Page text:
While native plants are in general adapted to local weather conditions, they can be damaged under exceptional circumstances. An example was the unseasonably late freeze on the night of 11--12 April 1997. Following a period of relatively warm weather, temperatures dropped to substantially below freezing over a large part of North Central Texas. For example, a low of 22û F was recorded for a native habitat (Garnett Preserve) in Montague County (H. Garnett, pers. comm.). The result was substantial damage to the young foliage of many native species and in some cases nearly complete defoliation. Some of the species significantly damaged in Grayson County include Berchemia scandens (supple-jack), Cercis canadensis (redbud), Diospyros virginiana (common persimmon), Fraxinus americana (white ash), Gleditsia triacanthos (common honey-locust), Morus rubra (red mulberry), Platanus occidentalis (sycamore), Quercus macrocarpa (bur oak), Quercus marilandica (blackjack oak), Quercus muhlenbergii (chestnut oak), Quercus shumardii (Shumard's red oak), Quercus stellata (post oak), and Rhus glabra (smooth sumac). Effects on post and blackjack oaks in areas of Cross Timbers vegetation at Hagerman National Wildlife Area (Grayson County) were serious enough that leaf damage was still obvious at a glance in late May. This event is a good example of a false spring weather anomaly. As discussed by Stahle (1990) and Stahle and Cleaveland (1995), a false spring episode includes late winter warmth followed by the movement of polar or arctic air into southern regions. The resulting intense subfreezing temperatures following a warm spell cause widespread damage to cultivated crops as well as native plant species which were advanced in their development by the unusually mild winter temperatures. Forty-four such false spring episodes have been documented in Texas between A.D. 1650 and 1980 (Stahle & Cleaveland 1995). This detailed information can be obtained because frost-damaged cambial tissues leave a permanent record in the annual growth rings of trees and these can be dated dendrochronologically (tree-ring dating) to the exact year of their formation. While there has been a notable decline in the frequency and intensity of false spring episodes in Texas in the last 100 years, the cause of this decrease is not clear (Stahle & Cleaveland 1995).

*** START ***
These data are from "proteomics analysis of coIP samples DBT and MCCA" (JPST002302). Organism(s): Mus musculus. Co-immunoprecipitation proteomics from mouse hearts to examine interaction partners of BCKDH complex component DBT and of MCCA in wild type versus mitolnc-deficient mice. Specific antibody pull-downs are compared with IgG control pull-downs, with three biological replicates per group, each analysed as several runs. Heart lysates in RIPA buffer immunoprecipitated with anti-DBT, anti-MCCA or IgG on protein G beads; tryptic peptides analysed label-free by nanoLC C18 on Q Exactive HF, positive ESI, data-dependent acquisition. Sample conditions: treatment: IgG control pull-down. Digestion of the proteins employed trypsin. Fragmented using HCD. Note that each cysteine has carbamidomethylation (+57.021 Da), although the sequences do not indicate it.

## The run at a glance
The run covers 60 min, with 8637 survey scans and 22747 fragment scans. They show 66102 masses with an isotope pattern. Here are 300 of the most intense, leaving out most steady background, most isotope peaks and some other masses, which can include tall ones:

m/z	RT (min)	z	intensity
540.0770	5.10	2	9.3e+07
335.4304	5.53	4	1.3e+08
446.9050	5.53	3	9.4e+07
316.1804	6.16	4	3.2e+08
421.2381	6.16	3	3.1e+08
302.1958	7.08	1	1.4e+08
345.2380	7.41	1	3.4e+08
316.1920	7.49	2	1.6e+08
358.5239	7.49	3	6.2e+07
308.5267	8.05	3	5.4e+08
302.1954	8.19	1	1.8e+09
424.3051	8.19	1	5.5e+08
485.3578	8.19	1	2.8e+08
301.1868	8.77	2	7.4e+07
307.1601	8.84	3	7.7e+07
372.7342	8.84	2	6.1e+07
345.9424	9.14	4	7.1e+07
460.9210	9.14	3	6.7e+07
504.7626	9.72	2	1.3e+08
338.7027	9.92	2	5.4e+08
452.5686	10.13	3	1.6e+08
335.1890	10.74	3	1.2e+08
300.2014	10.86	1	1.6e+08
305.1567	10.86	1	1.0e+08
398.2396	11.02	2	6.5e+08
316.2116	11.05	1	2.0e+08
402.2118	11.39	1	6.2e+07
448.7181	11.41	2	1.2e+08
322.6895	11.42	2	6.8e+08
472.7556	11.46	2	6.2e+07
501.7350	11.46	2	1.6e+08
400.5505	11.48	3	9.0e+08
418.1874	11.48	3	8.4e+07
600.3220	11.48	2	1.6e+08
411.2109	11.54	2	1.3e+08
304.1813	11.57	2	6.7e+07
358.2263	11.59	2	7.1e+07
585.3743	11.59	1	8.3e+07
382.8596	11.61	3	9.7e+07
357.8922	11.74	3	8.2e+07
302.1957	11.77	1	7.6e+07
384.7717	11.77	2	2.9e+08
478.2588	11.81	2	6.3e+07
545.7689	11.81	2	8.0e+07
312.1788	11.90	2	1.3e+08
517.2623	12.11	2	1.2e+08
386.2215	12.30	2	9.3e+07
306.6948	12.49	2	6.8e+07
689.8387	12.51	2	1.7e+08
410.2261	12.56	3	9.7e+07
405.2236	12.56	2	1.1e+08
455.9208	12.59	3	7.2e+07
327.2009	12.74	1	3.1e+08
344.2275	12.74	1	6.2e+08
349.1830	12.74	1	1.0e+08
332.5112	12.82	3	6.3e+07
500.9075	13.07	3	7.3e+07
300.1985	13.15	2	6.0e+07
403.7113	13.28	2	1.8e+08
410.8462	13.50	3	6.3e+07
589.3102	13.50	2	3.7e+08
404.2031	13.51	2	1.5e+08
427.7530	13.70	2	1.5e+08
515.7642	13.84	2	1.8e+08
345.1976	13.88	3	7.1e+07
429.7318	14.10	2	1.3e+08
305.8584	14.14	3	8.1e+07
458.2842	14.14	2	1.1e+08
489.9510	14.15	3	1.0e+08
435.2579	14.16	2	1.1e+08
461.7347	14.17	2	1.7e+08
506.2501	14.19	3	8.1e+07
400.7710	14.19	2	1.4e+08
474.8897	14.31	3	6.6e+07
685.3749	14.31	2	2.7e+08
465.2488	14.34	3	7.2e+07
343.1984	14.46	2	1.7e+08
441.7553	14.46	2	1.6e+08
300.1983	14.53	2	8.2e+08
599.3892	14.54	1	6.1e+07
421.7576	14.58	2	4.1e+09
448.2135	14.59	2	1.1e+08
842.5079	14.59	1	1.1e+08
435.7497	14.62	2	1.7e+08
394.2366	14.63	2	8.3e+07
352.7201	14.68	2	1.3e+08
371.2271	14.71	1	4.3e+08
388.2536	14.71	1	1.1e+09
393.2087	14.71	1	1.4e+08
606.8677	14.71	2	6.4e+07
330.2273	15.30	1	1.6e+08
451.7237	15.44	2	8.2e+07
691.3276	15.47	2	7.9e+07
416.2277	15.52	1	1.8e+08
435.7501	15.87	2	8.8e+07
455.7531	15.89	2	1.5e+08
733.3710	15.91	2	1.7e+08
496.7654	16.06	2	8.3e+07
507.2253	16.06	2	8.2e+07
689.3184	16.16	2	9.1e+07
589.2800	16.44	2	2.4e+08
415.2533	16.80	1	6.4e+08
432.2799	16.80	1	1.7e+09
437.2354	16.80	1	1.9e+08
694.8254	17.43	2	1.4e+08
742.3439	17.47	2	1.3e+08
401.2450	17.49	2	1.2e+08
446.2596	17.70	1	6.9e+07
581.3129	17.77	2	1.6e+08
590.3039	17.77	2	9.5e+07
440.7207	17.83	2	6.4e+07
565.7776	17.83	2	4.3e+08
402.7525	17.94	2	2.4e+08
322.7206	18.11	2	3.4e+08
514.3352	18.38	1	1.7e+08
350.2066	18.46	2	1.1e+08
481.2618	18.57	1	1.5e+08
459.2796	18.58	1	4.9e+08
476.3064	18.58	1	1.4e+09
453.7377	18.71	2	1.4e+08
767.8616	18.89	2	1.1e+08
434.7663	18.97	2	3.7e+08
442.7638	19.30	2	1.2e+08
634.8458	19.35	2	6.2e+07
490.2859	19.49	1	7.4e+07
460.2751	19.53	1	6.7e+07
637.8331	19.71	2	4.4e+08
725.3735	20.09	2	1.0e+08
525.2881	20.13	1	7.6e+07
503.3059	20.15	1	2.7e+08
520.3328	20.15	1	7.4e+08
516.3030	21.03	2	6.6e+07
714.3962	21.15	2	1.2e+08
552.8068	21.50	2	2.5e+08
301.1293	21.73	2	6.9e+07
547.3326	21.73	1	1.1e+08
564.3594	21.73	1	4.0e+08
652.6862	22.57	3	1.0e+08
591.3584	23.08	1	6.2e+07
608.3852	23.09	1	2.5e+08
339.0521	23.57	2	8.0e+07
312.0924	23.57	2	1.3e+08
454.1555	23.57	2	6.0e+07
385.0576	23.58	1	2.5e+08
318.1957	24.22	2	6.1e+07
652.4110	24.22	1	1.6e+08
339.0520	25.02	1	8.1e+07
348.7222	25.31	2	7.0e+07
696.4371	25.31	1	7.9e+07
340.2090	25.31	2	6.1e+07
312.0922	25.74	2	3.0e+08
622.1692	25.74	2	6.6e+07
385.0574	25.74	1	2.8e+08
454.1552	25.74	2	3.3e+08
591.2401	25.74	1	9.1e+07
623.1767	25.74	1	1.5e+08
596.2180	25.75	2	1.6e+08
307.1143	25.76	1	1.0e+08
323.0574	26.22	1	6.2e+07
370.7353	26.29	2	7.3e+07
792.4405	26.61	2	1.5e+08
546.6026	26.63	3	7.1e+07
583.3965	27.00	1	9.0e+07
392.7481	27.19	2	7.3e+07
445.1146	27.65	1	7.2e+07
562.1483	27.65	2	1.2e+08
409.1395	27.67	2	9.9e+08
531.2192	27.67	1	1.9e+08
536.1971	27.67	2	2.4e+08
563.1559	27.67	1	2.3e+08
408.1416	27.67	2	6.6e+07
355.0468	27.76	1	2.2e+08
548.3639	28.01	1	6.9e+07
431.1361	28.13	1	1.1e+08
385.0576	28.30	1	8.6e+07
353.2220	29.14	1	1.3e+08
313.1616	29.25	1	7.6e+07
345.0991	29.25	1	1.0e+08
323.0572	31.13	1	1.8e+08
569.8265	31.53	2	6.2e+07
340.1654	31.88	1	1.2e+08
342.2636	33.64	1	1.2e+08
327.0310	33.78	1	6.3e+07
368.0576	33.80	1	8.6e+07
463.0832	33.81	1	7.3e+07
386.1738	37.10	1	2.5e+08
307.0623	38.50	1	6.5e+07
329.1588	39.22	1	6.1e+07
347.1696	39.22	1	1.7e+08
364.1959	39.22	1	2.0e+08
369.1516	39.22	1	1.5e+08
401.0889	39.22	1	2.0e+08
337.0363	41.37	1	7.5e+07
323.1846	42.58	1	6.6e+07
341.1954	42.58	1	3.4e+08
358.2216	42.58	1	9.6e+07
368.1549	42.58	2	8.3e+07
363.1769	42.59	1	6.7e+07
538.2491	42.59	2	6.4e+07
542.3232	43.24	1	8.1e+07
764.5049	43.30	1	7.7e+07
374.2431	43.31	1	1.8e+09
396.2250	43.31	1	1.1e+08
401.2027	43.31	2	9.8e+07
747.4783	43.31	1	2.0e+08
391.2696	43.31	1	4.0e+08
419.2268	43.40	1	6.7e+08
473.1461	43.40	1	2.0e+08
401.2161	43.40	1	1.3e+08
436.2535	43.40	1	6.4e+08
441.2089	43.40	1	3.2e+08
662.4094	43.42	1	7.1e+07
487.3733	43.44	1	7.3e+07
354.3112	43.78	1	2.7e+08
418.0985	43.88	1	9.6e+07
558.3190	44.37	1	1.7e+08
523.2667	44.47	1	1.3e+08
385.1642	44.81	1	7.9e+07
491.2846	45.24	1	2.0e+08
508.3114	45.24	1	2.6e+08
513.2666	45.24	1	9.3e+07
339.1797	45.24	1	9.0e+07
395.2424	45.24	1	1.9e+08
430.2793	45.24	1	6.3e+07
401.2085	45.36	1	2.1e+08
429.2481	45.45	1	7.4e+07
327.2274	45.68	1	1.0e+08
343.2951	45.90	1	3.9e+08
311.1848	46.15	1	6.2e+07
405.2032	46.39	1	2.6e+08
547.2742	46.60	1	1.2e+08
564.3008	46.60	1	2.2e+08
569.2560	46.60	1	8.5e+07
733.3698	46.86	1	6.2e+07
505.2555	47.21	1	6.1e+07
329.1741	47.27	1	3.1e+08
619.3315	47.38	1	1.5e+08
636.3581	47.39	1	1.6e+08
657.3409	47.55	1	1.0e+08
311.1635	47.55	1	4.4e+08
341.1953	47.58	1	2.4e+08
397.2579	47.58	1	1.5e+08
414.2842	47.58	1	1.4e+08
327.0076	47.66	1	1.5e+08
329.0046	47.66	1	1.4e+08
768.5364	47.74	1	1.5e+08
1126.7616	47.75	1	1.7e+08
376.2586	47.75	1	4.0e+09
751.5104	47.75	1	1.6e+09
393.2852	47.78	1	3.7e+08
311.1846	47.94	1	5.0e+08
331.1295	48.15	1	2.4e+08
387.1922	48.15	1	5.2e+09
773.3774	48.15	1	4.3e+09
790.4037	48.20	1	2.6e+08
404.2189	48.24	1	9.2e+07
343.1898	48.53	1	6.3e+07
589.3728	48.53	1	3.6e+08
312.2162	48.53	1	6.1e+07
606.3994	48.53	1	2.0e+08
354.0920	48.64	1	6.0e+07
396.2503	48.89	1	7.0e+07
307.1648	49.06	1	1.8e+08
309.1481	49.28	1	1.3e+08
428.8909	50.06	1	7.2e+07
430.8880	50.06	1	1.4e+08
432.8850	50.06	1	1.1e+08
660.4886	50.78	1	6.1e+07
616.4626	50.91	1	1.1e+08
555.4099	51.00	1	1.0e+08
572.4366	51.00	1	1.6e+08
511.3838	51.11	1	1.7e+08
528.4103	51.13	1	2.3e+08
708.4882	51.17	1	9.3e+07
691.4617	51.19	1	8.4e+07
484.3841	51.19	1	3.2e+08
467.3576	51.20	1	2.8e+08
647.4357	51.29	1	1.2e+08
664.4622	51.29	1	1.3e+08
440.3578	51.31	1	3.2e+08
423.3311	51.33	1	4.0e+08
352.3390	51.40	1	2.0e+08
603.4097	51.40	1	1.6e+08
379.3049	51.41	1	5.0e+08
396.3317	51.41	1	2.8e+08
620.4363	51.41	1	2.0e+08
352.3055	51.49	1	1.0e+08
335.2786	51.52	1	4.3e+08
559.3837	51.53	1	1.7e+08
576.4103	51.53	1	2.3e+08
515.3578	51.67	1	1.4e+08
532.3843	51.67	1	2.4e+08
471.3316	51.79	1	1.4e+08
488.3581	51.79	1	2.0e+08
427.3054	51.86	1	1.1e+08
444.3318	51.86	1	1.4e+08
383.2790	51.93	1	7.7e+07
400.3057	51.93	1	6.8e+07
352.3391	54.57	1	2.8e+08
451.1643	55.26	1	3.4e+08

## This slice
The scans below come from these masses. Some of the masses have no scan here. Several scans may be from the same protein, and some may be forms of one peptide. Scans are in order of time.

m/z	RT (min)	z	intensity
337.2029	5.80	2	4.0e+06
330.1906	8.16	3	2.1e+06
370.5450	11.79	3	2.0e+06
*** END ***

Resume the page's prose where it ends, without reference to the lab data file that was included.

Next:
In terms of precipitation, there is a steep east-west gradient across North Central Texas. Mean annual precipitation ranges from about 46 inches in the northeastern corner of the area in Lamar County to about 24 inches in the westernmost portion of the West Cross Timbers (Dyksterhuis 1948; Griffiths & Orton 1968 ) (Fig. 17). In general, mean annual precipitation decreases about one inch for each 15 miles across Texas from east to west (Bomar 1983), in part as a result of the decreasing influence of moist air from the Gulf of Mexico. Thus there is a rainfall difference of more than 20 inches between the eastern and western boundaries of North Central Texas. This region, like much of the state, is prone to drought, while at other times it receives too much rain in a short time (Sharpless & Yelderman 1993). Severe storms and some of the largest rainfalls in the United States have occurred in this area. According to Hayward et al. (1992), all the point rainfall records for North America are held within a belt 50 miles east and west of a line from Dallas through Waco, Austin, and San Antonio. The town of Thrall, in Williamson County on the eastern edge of the Blacklands, had one of the largest recorded United States rainfalls on 9--10 September 1921, receiving 38.2 inches in 24 hours (Yelderman 1993). In 1978, Albany, in Shackelford County on the western edge of North Central Texas, received 29.05 inches in one day as a result of Hurricane Amelia. The yearly precipitation record for Texas, 109.38 inches, is also from this region. It occurred in 1873 at Clarksville in Red River County near the extreme northeastern tip of the Blackland Prairie (Bomar 1983).